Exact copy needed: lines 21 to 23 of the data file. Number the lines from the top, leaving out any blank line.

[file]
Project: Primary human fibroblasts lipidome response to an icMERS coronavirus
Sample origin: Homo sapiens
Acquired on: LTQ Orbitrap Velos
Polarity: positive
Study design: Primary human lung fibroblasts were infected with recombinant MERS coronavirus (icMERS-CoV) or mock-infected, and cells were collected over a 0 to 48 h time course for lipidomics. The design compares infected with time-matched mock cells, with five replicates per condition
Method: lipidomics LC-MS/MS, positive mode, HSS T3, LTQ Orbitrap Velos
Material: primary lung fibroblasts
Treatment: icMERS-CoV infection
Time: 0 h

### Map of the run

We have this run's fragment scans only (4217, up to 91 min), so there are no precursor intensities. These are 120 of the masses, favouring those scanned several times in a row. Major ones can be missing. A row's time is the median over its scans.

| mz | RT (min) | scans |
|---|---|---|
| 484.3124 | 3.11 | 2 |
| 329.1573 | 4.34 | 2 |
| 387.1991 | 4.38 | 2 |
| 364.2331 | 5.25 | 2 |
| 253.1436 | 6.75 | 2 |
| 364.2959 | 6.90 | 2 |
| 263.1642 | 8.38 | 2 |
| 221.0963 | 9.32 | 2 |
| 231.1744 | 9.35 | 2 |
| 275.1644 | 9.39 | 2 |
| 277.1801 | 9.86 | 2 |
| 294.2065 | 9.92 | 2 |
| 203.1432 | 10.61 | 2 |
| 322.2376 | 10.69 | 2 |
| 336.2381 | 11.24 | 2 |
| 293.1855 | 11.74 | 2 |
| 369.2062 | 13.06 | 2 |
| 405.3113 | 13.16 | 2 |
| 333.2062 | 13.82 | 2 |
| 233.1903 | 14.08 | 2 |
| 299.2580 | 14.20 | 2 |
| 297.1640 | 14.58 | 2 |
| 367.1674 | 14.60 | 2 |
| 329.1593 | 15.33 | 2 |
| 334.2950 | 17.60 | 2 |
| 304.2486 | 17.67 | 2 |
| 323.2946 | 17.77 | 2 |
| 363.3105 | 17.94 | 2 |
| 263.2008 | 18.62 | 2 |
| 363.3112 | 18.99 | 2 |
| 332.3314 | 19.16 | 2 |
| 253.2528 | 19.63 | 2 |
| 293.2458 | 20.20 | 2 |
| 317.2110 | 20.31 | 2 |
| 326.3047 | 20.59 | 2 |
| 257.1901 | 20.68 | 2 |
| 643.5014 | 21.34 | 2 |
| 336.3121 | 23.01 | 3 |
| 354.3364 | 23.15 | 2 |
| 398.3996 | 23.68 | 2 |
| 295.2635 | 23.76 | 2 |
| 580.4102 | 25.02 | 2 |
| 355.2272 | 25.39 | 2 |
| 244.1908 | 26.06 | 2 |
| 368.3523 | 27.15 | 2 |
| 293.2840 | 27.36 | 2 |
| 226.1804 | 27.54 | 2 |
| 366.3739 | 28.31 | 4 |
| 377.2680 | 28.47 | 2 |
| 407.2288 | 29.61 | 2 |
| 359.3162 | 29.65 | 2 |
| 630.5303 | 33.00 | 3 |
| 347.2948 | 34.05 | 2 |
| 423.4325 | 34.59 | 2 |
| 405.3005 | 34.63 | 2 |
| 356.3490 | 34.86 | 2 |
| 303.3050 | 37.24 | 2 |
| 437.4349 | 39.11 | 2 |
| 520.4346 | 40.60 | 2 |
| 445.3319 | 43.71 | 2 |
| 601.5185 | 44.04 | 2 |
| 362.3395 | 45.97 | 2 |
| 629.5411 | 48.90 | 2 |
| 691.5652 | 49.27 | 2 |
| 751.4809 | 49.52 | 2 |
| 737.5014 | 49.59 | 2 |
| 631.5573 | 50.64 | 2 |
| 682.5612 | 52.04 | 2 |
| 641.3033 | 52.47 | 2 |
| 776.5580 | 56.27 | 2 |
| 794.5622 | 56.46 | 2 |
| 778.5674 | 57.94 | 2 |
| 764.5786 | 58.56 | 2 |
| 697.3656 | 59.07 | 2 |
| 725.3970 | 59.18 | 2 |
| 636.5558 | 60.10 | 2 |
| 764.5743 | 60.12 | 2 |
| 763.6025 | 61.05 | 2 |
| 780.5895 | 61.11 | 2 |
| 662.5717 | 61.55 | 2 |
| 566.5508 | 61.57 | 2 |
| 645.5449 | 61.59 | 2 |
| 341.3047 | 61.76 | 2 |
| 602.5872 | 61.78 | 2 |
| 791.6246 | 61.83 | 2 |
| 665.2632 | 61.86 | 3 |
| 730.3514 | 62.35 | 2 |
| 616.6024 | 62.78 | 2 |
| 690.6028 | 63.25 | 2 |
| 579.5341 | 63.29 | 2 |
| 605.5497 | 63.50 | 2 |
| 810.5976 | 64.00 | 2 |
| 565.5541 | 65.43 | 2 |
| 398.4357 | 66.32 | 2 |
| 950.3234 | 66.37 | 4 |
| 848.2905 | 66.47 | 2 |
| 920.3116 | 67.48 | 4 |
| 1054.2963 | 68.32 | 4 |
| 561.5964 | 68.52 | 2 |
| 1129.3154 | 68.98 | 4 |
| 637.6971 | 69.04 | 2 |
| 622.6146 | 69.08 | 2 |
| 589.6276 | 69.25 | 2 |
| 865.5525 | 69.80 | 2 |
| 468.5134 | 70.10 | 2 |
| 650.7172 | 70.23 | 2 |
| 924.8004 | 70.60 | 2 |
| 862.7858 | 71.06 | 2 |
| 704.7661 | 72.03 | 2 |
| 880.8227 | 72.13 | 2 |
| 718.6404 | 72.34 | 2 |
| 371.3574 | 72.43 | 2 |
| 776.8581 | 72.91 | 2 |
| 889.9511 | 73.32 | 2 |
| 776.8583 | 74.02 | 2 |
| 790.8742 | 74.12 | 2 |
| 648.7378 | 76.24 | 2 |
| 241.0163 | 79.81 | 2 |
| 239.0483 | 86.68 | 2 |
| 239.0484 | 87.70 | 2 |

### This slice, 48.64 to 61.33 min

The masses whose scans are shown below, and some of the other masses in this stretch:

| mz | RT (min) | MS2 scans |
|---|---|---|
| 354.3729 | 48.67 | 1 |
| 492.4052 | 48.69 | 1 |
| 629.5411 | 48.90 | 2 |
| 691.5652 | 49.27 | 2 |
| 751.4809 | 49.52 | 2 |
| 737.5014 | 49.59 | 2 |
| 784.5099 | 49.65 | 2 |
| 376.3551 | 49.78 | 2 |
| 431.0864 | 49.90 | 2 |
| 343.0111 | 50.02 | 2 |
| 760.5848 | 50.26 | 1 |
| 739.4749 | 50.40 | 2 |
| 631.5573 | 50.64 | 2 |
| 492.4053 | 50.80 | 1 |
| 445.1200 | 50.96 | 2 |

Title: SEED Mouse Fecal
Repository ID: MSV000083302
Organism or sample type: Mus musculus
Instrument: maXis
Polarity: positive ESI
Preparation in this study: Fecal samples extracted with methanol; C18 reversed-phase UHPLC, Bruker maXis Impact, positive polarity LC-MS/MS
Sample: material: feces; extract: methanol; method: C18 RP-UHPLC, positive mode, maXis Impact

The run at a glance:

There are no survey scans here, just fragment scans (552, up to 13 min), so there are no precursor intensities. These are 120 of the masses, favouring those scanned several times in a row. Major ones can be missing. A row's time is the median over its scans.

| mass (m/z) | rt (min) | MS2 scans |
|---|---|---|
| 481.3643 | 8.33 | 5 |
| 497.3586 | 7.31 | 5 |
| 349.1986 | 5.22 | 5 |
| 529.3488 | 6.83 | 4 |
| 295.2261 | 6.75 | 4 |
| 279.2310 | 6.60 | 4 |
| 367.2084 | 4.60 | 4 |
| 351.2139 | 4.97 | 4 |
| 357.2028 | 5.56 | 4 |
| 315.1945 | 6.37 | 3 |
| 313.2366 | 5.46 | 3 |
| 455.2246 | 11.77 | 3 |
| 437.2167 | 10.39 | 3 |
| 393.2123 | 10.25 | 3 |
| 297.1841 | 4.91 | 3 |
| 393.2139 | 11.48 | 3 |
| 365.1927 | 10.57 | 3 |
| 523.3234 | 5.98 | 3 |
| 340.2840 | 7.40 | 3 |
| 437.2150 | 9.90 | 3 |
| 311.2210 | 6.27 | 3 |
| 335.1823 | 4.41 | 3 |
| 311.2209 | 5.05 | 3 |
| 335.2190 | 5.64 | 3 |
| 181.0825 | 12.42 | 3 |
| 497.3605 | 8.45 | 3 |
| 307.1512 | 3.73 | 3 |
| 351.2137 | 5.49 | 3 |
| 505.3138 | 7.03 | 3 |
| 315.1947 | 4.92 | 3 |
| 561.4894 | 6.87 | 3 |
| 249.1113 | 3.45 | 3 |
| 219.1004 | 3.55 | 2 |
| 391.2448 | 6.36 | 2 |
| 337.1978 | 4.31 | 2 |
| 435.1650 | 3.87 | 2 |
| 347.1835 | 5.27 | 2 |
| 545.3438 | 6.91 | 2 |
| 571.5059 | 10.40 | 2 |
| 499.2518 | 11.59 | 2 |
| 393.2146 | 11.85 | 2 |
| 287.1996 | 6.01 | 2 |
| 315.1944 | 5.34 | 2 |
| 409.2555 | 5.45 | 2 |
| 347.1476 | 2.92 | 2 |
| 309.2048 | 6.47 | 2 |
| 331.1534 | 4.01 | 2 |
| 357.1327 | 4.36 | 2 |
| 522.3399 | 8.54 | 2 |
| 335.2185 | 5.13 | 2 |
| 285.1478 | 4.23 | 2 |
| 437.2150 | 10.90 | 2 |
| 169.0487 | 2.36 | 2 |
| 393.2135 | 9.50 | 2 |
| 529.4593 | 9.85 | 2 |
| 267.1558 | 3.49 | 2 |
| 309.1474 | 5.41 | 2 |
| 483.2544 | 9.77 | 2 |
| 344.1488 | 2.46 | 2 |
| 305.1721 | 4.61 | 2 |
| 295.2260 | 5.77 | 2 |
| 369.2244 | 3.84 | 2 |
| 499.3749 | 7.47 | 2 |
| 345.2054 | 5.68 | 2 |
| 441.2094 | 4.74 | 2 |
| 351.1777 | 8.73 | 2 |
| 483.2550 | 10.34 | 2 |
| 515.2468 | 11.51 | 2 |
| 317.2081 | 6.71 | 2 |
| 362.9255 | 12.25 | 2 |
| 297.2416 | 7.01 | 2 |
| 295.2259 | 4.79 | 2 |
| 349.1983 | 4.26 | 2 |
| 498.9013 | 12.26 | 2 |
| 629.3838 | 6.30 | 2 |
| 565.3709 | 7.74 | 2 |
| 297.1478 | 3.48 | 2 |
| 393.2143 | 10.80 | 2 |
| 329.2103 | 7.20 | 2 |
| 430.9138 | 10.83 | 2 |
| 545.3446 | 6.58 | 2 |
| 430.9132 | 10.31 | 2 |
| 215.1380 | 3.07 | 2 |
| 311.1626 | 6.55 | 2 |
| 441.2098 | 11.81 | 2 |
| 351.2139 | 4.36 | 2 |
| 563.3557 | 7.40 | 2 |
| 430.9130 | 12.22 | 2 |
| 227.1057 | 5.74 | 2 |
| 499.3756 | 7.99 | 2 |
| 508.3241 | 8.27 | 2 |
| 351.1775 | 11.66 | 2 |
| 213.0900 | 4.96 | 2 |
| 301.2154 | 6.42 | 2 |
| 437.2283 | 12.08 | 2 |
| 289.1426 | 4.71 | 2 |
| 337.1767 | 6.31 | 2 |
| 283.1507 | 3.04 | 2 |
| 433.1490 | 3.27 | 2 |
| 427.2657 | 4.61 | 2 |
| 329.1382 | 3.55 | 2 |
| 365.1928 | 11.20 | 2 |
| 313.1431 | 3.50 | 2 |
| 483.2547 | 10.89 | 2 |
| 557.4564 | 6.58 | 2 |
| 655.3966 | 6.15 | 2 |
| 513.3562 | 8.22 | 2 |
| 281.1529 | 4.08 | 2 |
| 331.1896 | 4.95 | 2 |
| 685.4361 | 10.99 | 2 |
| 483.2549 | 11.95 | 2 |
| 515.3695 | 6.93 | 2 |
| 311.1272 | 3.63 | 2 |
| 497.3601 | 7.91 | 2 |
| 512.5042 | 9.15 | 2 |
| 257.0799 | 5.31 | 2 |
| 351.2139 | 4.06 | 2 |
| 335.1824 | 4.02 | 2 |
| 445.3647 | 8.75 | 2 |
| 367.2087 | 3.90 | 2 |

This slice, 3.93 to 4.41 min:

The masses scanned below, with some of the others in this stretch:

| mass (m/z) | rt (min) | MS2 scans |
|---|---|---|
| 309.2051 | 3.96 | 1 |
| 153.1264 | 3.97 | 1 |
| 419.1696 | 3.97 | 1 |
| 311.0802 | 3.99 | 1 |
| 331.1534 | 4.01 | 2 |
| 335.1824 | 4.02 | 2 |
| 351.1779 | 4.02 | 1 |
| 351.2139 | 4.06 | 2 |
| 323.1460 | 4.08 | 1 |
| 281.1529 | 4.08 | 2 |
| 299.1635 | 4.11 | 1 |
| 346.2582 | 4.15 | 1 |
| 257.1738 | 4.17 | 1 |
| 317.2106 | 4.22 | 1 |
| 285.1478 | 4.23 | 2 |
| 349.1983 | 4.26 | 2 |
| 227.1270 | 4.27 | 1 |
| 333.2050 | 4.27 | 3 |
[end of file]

| 221.0963 | 9.32 | 2 |
| 231.1744 | 9.35 | 2 |
| 275.1644 | 9.39 | 2 |